Five things we learned from our In Conversation video chat with AURORA

From TikTok fame to political revolution, here's what's been on AURORA's mind

We find AURORA in a spritely mood. Still fresh on the campaign trail for her acclaimed third album ‘The Gods We Can Touch’, she’s enjoying the whirlwind of meeting fans, playing intimate shows and eating as much ramen as London has to offer.

She’s not taking any of it for granted. “I find it really hard to understand the internet and connect with the pictures, words and numbers there,” she tells NME. “I find them very meaningless. My favourite thing about touring is reminding me that this is about people, and they make the music so large, eternal and meaningful.”

Her new record is a celebration of, and investigation into, the power of human connection – something that we’ve all been lacking in over the last two years. “It’s a lot about the dynamic of people,” she explains. “Between a student and a teacher, between an abuser and a victim, between us and religion, between rules and freedom, between our soul and our physical bodies, shame and desire; all of these relationships and their dynamics are very complex.


“With me, it’s always much larger than just a relationship between two people, because that’s just so boring.”

AURORA with her mural in Shoreditch, London. Credit: Jennifer McCord
AURORA with her mural in Shoreditch, London. Credit: Jennifer McCord

For the latest in NME‘s In Conversation series we sat down with the Norwegian art-pop sensation to further discuss her latest record, as well as everything from performing at COP26 to TikTok fame, from political revolution to her love of raving. Here’s what we learned.

“You can’t be a weirdo without being a warrior!”

The weekend before we meet, AURORA surprised fans by heading down to meet them at a towering mural of herself painted on streets of Shoreditch. “What a wonderful, strange and uncoordinated family we are!” she tells us. “It’s been such a long time. It’s been two years since we’ve done this.”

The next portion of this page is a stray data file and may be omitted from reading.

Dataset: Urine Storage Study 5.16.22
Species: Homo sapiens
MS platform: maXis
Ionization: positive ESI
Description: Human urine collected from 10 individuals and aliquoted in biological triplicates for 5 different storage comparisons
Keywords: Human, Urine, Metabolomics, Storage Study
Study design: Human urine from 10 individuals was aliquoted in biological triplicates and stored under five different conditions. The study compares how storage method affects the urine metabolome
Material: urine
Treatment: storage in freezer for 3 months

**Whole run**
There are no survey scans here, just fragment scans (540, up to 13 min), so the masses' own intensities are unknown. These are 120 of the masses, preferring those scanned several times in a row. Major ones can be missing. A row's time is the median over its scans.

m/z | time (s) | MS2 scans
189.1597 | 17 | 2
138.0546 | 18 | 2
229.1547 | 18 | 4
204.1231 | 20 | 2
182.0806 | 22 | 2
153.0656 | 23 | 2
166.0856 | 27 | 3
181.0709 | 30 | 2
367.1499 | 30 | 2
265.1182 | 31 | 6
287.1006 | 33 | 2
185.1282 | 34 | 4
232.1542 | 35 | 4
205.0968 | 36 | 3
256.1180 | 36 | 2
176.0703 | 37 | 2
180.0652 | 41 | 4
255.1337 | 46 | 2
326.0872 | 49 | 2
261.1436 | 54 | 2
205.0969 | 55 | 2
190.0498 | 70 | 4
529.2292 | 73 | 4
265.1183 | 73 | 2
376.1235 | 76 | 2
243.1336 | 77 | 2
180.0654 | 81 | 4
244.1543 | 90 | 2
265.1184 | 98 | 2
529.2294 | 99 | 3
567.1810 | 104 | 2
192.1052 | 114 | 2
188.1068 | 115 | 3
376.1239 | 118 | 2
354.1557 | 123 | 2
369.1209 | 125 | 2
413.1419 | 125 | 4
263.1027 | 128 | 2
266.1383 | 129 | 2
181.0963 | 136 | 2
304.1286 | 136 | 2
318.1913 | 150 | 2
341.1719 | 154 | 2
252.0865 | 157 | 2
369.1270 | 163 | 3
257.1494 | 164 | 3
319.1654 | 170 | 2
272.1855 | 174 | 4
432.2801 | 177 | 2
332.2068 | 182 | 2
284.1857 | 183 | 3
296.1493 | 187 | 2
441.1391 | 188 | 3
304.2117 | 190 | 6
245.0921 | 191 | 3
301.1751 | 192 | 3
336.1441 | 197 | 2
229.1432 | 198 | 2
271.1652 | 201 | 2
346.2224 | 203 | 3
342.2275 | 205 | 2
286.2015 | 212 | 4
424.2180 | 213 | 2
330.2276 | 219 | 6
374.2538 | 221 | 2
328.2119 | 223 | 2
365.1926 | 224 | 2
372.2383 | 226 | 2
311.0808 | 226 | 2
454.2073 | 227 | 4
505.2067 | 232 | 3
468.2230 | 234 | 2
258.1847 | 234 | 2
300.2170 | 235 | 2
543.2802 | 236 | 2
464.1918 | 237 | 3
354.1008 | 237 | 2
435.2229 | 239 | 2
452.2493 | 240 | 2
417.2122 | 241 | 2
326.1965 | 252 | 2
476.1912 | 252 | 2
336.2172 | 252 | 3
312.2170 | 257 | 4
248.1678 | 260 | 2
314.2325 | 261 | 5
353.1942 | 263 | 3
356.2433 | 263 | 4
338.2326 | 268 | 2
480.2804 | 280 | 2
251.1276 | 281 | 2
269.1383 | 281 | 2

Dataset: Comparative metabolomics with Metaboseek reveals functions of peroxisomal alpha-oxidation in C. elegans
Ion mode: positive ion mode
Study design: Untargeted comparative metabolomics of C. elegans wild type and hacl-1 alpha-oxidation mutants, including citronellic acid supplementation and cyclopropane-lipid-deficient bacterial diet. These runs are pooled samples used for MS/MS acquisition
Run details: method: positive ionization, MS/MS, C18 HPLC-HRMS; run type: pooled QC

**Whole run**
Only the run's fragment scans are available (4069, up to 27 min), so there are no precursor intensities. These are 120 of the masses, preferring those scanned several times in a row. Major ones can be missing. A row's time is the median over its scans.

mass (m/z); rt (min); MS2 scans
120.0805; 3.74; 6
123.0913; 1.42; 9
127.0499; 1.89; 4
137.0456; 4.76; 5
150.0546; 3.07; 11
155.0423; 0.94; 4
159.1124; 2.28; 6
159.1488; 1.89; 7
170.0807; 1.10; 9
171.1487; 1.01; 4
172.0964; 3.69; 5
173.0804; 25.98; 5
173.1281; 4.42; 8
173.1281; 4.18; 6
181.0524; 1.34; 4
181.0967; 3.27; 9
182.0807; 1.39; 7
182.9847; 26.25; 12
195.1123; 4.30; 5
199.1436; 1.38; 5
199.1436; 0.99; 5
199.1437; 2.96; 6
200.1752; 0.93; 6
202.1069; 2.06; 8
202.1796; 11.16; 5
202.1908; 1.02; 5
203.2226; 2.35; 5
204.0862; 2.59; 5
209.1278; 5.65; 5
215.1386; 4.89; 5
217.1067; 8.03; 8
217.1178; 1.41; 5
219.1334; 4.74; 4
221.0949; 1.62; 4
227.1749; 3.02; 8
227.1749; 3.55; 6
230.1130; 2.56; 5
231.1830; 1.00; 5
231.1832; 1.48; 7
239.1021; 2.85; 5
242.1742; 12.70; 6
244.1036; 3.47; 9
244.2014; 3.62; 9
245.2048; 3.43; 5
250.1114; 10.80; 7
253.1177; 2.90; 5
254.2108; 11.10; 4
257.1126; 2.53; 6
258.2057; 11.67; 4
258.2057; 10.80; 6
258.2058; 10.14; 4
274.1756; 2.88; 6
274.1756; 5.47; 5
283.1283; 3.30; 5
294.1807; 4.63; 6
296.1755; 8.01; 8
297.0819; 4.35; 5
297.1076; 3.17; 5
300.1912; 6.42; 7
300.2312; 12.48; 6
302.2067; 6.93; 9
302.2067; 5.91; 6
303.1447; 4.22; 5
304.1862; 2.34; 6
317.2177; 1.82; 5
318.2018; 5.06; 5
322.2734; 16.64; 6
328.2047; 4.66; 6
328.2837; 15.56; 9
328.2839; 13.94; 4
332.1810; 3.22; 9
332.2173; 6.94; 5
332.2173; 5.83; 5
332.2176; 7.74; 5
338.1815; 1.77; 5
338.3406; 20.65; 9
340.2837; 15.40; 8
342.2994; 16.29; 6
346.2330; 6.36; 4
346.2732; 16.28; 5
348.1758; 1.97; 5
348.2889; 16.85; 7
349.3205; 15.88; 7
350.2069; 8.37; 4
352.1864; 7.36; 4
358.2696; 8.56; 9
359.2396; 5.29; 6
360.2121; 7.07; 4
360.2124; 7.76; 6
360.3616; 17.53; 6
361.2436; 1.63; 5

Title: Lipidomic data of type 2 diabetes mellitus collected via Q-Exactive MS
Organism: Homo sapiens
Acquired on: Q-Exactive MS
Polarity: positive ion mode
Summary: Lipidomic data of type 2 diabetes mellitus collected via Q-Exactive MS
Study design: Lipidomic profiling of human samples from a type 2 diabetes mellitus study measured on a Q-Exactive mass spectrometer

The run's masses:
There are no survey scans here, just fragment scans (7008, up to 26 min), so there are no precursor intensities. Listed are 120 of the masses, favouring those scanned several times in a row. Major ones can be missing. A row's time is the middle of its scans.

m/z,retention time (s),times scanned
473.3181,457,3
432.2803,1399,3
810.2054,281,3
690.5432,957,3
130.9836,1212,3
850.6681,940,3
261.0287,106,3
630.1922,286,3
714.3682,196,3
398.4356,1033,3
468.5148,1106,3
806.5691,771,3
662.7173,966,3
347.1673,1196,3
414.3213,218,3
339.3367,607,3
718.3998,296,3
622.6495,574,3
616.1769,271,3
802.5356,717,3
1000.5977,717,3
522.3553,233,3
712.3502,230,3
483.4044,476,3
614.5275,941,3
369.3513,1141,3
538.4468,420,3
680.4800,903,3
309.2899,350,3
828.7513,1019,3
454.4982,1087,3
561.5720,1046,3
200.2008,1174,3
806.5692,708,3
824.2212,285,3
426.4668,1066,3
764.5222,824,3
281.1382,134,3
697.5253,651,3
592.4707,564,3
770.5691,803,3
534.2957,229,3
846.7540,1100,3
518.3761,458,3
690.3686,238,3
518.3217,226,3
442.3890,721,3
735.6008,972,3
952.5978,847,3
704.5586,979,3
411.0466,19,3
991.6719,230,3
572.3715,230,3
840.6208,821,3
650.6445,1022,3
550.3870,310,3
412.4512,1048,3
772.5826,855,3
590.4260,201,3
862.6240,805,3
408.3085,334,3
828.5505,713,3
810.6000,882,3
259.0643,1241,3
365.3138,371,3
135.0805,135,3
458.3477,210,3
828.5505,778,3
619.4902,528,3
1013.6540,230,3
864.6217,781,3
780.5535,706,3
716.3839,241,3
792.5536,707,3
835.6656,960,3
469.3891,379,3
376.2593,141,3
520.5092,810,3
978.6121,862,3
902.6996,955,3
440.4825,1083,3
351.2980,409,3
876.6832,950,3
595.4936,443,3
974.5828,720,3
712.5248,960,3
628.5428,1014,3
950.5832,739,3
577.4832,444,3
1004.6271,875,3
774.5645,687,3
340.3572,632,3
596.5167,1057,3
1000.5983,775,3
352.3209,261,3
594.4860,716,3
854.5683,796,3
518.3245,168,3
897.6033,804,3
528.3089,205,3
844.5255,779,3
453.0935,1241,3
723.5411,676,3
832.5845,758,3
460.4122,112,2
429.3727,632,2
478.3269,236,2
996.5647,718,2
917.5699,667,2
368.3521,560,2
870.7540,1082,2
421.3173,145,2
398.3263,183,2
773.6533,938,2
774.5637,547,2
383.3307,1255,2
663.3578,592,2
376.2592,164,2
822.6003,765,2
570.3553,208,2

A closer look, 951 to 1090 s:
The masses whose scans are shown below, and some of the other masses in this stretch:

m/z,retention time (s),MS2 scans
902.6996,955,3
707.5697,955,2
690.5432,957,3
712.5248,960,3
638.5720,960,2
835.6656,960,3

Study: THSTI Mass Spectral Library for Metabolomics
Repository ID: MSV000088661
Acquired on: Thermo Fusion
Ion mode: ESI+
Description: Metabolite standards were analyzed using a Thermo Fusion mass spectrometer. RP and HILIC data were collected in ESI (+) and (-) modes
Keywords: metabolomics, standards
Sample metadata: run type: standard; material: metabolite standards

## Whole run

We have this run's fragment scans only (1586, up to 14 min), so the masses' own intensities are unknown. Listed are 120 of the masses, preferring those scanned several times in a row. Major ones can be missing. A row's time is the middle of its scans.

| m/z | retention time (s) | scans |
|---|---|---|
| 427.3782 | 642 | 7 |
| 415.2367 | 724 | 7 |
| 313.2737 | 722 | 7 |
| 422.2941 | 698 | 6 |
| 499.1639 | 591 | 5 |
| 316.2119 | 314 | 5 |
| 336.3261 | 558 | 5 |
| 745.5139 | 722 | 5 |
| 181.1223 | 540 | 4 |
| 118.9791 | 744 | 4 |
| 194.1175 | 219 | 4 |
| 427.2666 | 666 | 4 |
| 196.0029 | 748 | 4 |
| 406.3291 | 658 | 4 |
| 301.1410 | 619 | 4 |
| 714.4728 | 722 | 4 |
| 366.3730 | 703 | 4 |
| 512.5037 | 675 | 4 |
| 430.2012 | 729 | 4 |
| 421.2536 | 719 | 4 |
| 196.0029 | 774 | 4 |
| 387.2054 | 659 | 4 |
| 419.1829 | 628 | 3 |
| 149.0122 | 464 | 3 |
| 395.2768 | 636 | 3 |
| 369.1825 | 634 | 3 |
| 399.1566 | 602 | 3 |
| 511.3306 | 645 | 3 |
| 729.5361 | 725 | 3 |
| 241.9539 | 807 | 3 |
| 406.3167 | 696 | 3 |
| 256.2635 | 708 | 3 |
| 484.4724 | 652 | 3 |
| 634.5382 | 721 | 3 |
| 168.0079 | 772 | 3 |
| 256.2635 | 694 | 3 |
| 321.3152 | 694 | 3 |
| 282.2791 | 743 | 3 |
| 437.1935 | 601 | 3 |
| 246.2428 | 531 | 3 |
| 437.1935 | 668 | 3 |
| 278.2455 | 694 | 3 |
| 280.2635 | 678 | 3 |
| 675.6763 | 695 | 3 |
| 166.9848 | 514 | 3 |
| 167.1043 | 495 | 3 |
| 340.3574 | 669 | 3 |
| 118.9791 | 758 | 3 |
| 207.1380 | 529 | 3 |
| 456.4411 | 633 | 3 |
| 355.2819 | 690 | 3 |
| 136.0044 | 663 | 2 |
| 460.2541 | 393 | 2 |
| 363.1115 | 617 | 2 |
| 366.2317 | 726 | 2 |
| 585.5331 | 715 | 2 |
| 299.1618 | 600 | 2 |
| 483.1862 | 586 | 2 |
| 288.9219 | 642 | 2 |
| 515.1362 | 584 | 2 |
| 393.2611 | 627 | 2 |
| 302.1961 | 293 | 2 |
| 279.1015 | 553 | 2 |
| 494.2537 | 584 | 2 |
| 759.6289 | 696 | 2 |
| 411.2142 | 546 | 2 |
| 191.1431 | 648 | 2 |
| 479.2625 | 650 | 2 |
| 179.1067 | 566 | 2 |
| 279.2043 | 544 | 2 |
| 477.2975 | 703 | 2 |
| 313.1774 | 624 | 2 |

Her community of fans are known as ‘Warriors & Weirdos’. How does one fall under either of these labels to be part of AURORA’s tribe? “It’s kind of the same thing,” she replies. “The weirdos have to fight a bit extra in this life. If you’re a weirdo then you’re most likely a warrior too. You can be a warrior without being a weirdo, but you can’t be a weirdo without being a warrior.”

Her name “tastes like champagne”

You may find yourself a newly-recruited Warrior/Weirdo having jumped on the AURORA train following her 2016 single ‘Runaway’ re-entering the charts worldwide after becoming a viral hit on TikTok. Has AURORA noticed a huge new swell in her audience?


“I haven’t really thought about it,” she says. “Once I had more than just my mother as a fan, it’s all kind of been a mush. I feel that if you find my music, then there’s a reason. You may need it. I’m happy for all of those people and myself. A connection has been made, and that’s a very touching thing. Imagine how scary it is to let something into your heart, let something touch it and even make it cry. I’m honoured by that.”

And is she into TikTok, where her song has been blowing up? “I like that it’s more personality-based,” AURORA replies. “Of course all social media abuses and controls and manipulates us in ways we can’t even imagine, but in some way people have a lot of the power and control with TikTok – giving people the ability to be heard. It gives some kind of meaning to people’s voices, which I like. I find it really strange, it’s really uncontrollable.”

In that inimitable AURORA way, she adds: “The name of it tastes weird. It’s nutty, like a squirrel.”

Oh sure. And what taste does she associate with the word ‘AURORA’?

“I taste like champagne!”

Real change is coming – if you want it 

The last time NME caught up with AURORA it was just before she performed and spoke at the global climate summit COP26 as one of the key artists appearing. “It was lovely. It was just a full day of being around people and seeing the beauty in people and how large our voices become together,” she tells us of the experience. “We had a whole day where everyone was passionate and inspirational.